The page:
Unrelenting Supply Squeeze Darkens Germany’s Economic Outlook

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Investor confidence in the German economy declined for a fourth month in September after global supply disruptions worsened and infection rates surged, threatening to disrupt Europe’s strong recovery.

The ZEW institute’s gauge of expectations fell to 26.5 from 40.4 the previous month, the lowest in 1 1/2 years. The outlook for the euro zone also deteriorated, after the economy grew faster than initially reported in the second quarter.

European bonds extended their decline following the two reports, with the yield on 10-year German debt rising four basis points to -0.33%.

“We can’t really expect the same dynamic for the second half of the year as we initially anticipated,” said Christian Lips, chief economist at NordLB. “The recovery could have been significantly stronger in the third quarter if it weren’t for the supply shortages — now we will need to settle with a somewhat slower pace of growth.”

The situation is aggravated by rising coronavirus cases across the world. Outbreaks in Asia have triggered strict curbs over the past weeks, amplifying material shortages and delivery delays that were once considered temporary. 

Volkswagen AG’s Chief Executive Officer Herbert Diess warned on Monday that semiconductors will be hard to come by for years — a scenario that would pose a significant challenge for the economy.

“Global chip shortage in the automobile sector and shortage of building material in the construction sector have caused a significant reduction in profit expectations for these sectors,” ZEW President Achim Wambach said in a statement. “This may have had a negative effect on economic expectations.”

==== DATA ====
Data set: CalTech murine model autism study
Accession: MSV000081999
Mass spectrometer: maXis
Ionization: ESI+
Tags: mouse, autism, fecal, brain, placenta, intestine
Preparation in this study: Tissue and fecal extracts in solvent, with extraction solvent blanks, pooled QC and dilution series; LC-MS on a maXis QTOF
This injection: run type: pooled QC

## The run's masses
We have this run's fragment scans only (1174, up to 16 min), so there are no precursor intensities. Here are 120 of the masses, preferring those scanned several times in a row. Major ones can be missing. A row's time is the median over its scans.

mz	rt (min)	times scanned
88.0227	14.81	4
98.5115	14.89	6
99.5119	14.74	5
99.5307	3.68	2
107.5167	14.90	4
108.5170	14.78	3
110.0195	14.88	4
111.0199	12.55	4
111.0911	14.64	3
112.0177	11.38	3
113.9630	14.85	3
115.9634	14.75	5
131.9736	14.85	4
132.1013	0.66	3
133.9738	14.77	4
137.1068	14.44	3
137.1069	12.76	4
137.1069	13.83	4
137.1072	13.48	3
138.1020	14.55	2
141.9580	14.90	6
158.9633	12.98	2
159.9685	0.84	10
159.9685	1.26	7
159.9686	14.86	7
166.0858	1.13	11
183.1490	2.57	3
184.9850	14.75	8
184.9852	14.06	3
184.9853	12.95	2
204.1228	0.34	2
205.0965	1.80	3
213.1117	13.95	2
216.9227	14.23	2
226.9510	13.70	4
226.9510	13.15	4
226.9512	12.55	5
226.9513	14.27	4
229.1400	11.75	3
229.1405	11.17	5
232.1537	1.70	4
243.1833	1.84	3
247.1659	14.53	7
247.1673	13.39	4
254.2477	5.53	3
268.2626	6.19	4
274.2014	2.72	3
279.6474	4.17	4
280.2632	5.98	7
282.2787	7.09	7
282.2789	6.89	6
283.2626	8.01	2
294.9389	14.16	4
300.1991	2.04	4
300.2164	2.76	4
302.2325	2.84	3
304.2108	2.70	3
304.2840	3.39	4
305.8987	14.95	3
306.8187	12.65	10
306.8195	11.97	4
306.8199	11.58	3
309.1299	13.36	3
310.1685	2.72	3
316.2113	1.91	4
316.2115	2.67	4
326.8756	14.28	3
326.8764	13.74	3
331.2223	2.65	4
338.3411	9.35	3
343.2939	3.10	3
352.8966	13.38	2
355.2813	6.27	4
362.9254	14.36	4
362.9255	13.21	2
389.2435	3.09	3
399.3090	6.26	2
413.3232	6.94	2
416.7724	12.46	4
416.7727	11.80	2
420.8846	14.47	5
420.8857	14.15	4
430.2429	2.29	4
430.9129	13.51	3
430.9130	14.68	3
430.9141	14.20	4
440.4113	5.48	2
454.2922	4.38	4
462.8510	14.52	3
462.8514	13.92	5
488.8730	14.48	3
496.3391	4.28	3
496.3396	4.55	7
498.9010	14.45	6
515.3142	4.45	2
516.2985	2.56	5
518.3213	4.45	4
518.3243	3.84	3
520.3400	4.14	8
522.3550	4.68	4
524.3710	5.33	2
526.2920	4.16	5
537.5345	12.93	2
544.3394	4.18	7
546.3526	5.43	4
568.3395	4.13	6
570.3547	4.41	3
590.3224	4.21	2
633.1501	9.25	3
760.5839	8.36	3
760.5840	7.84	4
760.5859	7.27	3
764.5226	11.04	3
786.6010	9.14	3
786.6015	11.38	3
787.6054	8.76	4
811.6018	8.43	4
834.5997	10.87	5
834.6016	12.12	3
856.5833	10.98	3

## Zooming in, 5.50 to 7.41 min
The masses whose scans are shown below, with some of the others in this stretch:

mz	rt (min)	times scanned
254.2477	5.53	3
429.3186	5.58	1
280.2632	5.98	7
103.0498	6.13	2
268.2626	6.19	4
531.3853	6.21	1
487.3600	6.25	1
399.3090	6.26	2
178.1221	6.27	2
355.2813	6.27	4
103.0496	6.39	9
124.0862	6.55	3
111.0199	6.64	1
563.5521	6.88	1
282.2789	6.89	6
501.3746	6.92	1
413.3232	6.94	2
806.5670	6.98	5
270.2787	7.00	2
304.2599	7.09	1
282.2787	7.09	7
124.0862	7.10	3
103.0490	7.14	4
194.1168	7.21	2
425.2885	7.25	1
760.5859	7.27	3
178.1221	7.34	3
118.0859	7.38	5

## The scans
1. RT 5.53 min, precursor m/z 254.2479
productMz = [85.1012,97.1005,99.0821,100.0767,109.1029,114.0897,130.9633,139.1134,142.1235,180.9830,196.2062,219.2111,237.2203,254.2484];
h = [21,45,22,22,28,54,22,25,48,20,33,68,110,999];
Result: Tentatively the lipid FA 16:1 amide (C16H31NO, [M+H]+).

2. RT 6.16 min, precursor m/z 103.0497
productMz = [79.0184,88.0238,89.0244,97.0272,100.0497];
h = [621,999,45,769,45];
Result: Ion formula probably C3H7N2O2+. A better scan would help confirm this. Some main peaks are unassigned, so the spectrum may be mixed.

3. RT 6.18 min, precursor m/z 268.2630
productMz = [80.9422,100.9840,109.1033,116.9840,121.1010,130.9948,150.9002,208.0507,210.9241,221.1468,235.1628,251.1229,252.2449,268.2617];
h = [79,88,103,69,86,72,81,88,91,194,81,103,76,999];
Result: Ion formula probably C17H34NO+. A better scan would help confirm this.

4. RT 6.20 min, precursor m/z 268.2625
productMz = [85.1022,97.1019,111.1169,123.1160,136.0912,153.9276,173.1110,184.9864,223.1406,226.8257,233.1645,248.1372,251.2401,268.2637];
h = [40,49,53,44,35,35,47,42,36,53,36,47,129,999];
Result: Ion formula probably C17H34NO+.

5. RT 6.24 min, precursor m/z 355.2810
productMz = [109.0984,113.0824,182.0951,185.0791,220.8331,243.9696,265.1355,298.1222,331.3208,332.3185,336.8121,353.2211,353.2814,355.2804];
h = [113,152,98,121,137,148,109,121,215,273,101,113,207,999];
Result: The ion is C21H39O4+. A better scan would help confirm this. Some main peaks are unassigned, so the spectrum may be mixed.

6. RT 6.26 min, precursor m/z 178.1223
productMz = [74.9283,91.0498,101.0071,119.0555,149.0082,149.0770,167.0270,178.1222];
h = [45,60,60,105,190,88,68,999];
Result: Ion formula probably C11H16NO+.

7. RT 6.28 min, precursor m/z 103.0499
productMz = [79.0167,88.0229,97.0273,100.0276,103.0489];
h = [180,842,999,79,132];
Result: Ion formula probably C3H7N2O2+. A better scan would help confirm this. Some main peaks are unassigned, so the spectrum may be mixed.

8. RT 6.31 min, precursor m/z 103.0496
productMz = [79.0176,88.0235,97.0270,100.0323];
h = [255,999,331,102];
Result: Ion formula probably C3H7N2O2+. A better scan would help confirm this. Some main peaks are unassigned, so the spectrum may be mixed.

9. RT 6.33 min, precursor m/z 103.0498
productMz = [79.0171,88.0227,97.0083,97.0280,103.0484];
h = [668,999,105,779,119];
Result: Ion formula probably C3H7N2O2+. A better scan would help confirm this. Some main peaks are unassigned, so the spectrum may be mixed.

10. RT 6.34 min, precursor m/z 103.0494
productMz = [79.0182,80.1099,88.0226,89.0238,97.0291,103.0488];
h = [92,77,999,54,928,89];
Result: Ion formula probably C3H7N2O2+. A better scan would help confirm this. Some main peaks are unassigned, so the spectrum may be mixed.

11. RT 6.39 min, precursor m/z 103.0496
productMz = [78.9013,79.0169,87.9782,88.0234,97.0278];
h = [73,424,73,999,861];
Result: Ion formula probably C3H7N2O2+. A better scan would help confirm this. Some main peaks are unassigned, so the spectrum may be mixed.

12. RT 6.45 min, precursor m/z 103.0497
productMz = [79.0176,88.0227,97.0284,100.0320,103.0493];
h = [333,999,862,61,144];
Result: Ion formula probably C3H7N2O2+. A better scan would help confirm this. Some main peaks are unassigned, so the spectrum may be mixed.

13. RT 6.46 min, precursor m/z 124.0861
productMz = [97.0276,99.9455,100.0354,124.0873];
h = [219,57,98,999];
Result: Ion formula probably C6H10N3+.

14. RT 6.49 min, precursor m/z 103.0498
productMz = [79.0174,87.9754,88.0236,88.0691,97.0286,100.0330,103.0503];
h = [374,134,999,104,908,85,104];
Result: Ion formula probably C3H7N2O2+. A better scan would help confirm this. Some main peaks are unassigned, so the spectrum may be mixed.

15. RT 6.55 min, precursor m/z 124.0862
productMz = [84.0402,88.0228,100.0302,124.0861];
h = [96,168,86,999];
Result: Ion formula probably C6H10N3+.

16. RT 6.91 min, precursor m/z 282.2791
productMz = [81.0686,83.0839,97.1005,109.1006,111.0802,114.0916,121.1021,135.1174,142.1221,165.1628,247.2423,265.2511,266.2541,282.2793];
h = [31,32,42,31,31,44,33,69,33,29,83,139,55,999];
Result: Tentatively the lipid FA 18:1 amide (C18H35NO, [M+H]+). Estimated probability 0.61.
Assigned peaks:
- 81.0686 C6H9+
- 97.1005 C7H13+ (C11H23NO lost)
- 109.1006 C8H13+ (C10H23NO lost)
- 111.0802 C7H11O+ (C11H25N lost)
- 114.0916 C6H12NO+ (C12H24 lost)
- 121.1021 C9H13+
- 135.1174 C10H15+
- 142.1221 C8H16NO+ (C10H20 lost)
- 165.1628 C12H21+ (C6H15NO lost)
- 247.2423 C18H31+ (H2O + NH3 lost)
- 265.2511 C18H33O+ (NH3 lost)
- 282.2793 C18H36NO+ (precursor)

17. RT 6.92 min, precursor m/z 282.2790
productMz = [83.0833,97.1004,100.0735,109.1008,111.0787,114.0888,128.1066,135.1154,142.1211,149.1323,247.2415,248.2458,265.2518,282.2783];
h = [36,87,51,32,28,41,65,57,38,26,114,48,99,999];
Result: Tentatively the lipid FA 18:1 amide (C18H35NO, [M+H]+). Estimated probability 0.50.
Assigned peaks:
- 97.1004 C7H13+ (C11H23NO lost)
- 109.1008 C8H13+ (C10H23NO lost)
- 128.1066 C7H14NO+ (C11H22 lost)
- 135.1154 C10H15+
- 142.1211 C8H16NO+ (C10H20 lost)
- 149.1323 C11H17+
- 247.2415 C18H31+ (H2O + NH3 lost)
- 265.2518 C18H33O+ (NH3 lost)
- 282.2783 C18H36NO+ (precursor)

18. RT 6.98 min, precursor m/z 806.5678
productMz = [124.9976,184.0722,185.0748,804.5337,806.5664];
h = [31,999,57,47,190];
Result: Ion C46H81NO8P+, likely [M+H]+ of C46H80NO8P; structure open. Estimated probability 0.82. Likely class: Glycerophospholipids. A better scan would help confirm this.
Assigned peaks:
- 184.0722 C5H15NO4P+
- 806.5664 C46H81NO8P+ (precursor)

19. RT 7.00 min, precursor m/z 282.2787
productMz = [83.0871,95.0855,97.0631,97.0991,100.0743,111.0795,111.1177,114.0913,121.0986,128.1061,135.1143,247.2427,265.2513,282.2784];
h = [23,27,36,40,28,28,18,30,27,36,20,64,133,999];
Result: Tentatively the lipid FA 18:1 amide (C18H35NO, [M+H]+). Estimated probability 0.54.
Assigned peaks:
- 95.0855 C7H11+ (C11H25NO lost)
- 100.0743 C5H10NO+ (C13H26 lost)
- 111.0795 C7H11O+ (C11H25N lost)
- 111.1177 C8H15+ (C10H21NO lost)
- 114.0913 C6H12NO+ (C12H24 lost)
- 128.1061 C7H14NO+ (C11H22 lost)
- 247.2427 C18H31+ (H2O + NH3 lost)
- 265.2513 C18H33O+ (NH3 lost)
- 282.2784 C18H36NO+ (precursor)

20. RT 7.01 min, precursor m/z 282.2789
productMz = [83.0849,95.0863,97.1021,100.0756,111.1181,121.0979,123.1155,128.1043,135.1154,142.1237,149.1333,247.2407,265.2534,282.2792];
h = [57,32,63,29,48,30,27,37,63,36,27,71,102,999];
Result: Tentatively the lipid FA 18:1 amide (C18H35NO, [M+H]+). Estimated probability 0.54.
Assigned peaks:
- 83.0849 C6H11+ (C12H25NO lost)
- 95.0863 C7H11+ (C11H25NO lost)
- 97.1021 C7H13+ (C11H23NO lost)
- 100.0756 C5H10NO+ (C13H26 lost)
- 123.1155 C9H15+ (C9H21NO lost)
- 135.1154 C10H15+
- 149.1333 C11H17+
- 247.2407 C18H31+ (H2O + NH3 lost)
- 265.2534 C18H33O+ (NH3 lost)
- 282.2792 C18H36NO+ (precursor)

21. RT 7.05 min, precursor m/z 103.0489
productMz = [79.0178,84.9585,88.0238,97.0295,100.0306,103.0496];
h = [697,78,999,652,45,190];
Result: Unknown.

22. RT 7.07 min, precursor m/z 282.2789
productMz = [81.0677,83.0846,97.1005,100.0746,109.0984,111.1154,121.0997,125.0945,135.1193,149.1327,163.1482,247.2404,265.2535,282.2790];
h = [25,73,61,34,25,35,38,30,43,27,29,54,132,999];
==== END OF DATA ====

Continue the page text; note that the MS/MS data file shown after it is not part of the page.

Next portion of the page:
Growth Momentum

ZEW said its survey suggests economic growth in Germany over the next six months will only be slightly faster than currently observed. In the second quarter, the period for which data are last available, output increased 1.6%.

Most countries in Europe, where 77% of the adult population have received at least one shot, have signaled there won’t be any lockdowns similar to the ones that paralyzed the economy last year. Yet retailers and hospitality providers might still suffer if consumers get wary of going out.

Private consumption was the main growth driver in the second quarter. It was also the main drag in the previous six months. 

Accelerating inflation might deter consumers as well. Input prices have surged as a result of the bottlenecks, and businesses are increasingly passing them on to their clients, mounting pressure on the European Central Bank to reassess its outlook.

Policy makers are meeting this week to discuss new forecasts and the region’s immediate need for monetary stimulus. Most economists expect the ECB to slow its bond-buying pace in the coming quarter after a strong performance in the first half.

In the three months through June, the economy grew 2.2%. While private consumption contributed the lion’s share, government spending and investment also bolstered output.

(Updates with market reaction, economist comment in third and fourth paragraph.)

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